‘Government’s environmental efforts fall short’

That’s the warning from a watchdog, stating “the situation is poor across the board”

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The government’s attempts to protect wildlife and the environment are failing.

That’s the claim of a new report from the Office for Environmental Protection (OEP), revealing that all 23 targets set were at high risk of not being achieved.

Out of 32 environmental areas investigated, only nine were found to be improving – with the remainder either stagnating or deteriorating.

The OEP was set up two years ago to ensure the government is held to account for its environmental action.

On the findings of the report, it said: “The situation is poor across the board, with adverse trends across marine, freshwater and terrestrial environments. Overall, we do not think the current pace and scale of action will deliver the changes necessary to improve the environment in England significantly.”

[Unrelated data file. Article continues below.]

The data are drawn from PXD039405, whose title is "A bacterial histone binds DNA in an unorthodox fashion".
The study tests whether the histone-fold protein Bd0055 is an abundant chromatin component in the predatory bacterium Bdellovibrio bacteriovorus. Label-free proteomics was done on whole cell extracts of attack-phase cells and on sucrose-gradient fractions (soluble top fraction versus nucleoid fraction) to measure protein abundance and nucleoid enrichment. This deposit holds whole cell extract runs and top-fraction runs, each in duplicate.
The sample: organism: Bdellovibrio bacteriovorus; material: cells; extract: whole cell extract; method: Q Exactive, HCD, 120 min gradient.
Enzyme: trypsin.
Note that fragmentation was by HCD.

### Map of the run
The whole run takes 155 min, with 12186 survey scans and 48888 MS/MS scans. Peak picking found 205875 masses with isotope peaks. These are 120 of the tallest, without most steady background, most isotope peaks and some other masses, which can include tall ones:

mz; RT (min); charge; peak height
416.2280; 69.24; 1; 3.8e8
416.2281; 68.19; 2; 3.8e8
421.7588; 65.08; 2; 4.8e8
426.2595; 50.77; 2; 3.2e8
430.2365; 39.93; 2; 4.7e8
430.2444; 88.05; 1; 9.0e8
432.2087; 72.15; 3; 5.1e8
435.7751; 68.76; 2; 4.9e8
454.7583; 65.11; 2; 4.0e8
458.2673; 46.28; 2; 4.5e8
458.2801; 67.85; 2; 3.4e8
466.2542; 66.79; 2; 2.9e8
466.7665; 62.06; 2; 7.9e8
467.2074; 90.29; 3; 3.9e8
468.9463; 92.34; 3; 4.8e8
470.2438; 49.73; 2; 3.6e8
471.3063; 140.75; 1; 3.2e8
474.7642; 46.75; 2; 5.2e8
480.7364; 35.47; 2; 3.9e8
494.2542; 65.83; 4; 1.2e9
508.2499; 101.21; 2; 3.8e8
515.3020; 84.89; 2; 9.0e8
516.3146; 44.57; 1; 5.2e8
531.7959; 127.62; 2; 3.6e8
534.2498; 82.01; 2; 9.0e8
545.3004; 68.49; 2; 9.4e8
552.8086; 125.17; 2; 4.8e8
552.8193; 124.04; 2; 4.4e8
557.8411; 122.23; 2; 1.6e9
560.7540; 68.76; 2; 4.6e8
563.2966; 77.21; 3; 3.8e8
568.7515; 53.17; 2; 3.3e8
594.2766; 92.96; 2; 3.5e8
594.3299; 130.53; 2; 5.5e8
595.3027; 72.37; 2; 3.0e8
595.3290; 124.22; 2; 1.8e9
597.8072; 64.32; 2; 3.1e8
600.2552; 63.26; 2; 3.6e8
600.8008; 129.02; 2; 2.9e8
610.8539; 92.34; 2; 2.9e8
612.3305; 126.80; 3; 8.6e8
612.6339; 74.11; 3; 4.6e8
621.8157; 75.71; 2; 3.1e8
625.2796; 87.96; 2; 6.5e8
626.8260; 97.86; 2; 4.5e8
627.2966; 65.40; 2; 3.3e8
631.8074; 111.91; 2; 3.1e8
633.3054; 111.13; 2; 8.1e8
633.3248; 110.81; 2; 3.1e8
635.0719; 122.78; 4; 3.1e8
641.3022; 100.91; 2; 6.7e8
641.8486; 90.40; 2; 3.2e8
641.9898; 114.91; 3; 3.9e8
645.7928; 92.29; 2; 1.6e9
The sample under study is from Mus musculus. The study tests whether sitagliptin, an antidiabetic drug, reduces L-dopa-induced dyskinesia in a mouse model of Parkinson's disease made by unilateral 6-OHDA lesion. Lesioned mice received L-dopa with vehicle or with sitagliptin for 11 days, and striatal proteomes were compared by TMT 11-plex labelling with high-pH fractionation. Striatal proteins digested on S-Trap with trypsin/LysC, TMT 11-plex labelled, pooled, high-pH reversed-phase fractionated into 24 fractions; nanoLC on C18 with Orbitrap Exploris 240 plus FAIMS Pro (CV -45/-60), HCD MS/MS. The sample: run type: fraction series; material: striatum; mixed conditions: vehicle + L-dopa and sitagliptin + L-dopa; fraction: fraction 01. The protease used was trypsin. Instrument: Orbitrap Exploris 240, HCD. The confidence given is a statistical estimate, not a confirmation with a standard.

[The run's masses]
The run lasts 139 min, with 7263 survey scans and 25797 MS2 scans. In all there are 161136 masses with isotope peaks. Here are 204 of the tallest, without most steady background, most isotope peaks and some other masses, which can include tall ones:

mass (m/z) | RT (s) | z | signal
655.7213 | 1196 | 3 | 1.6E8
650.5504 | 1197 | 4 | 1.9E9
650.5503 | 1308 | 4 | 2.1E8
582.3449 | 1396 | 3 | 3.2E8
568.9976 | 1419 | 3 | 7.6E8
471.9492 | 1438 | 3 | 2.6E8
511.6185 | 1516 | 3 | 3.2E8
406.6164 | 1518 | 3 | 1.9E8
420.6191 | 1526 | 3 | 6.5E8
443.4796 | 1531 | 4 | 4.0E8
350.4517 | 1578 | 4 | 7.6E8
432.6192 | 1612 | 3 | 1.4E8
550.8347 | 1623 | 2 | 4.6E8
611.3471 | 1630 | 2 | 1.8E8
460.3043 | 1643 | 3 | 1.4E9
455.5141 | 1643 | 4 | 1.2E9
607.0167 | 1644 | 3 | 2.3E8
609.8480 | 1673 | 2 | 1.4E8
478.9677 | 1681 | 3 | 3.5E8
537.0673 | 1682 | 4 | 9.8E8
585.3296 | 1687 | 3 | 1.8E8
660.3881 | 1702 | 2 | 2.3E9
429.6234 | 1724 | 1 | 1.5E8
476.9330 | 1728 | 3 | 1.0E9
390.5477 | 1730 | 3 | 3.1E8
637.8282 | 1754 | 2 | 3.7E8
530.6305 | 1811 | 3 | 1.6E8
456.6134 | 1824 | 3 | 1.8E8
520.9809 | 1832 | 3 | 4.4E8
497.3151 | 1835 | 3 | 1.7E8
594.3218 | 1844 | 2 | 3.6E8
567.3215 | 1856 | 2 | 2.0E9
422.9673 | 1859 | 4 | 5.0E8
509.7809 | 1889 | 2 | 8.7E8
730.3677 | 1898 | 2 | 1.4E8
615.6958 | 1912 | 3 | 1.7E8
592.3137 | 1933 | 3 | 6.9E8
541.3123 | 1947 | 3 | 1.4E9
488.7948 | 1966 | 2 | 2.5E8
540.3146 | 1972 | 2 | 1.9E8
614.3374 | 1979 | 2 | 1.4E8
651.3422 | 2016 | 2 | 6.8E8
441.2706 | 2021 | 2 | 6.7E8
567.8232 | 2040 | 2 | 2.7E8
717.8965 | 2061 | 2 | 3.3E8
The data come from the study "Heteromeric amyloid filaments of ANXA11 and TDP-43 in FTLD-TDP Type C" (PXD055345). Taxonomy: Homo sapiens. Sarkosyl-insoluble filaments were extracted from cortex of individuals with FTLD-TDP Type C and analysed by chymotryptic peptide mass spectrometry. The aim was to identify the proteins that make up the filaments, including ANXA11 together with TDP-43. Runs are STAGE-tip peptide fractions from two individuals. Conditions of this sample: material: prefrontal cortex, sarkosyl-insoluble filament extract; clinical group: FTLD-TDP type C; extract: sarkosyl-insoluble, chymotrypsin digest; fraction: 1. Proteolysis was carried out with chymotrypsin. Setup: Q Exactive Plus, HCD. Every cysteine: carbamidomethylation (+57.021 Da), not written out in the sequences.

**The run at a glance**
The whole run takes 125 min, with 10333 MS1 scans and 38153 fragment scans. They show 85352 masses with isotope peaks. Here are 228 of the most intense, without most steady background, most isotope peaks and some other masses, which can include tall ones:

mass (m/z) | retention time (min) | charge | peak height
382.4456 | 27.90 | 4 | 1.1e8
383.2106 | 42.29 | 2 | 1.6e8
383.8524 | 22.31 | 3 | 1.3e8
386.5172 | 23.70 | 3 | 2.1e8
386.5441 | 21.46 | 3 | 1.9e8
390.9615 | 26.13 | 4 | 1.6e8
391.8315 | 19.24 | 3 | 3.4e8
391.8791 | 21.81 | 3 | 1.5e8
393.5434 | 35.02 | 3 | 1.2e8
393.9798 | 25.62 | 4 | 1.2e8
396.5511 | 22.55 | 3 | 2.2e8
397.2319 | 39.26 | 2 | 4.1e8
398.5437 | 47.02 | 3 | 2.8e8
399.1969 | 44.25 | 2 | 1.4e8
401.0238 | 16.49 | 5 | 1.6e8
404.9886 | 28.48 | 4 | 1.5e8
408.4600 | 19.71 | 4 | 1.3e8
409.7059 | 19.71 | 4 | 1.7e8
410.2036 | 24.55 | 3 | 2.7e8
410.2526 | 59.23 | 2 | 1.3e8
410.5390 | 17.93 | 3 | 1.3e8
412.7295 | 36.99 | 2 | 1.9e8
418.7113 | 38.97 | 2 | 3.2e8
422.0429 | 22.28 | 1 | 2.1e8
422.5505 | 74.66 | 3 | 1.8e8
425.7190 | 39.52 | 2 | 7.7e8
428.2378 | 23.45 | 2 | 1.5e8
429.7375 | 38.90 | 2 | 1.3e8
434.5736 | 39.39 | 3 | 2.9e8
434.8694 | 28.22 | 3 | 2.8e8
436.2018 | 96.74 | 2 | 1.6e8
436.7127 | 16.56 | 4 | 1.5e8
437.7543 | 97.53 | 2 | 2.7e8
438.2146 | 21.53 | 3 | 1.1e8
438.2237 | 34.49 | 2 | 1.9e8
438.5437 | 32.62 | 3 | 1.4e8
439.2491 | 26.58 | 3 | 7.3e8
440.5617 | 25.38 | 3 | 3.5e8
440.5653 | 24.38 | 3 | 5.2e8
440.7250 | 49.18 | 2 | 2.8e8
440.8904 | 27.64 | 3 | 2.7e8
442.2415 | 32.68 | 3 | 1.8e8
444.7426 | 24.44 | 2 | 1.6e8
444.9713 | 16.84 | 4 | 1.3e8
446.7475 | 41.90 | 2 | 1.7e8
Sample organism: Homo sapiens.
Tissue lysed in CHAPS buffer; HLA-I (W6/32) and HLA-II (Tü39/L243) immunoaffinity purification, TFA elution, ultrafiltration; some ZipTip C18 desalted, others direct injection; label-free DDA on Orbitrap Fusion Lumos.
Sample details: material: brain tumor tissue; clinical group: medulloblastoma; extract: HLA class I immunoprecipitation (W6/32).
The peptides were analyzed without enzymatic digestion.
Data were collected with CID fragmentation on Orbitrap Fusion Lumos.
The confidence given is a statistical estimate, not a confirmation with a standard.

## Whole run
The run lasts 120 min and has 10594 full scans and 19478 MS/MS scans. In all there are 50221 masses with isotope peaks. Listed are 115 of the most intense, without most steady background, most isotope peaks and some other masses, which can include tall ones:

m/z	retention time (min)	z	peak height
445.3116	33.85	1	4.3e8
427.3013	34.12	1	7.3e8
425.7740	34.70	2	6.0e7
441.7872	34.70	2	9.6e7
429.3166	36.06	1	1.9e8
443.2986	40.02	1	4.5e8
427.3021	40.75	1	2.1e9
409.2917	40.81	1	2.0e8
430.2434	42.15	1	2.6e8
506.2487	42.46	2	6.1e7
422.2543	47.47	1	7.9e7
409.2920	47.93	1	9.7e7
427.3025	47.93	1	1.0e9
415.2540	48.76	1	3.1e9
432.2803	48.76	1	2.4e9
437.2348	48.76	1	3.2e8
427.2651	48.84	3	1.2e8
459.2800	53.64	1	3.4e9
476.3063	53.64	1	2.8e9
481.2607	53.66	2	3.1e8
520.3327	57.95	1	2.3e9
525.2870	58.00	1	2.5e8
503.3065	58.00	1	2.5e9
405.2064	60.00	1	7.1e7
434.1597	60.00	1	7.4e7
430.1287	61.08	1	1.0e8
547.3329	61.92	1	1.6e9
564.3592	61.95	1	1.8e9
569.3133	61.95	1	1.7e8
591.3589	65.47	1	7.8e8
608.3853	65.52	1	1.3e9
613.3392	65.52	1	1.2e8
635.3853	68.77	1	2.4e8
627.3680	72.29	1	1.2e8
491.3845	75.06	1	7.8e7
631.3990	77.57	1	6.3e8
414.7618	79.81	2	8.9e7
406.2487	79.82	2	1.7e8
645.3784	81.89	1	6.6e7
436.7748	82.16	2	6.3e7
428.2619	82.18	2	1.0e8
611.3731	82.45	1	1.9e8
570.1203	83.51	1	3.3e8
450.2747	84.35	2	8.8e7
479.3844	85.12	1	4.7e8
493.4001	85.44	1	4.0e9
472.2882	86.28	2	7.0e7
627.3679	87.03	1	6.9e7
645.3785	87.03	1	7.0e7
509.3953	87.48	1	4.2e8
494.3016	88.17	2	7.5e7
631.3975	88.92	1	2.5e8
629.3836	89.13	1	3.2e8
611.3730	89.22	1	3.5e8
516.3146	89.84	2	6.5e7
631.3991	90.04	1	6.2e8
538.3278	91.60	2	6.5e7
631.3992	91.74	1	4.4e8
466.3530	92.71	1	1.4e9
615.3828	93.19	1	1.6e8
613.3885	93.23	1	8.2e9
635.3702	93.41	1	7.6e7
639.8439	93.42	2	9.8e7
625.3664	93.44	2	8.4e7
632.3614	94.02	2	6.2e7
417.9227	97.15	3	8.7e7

Although it accepted the Ukraine War, pandemic and cost of living crisis had contributed to a worse situation, the OEP stressed these could not be used as excuses for inaction.

Chair, Dame Glenys Stacey, said: “Many extremely worrying environmental trends remain unchecked, including a chronic decline in species abundance.

“Progress on delivery of the 25-year Environment Plan has fallen far short of what is needed to meet government’s ambition to leave the environment in a better state for future generations.”

Defra responded saying it would take the findings of the report on board and will launch a new report this month.

The report will outline how the government will “reverse the decline in nature, achieve our net zero goals and deliver cleaner air and water,” a spokesperson said.

They added that since the publication of the 25-year Environmental Plan five years ago, work had been done – including 120,000 hectares of nature recovery projects.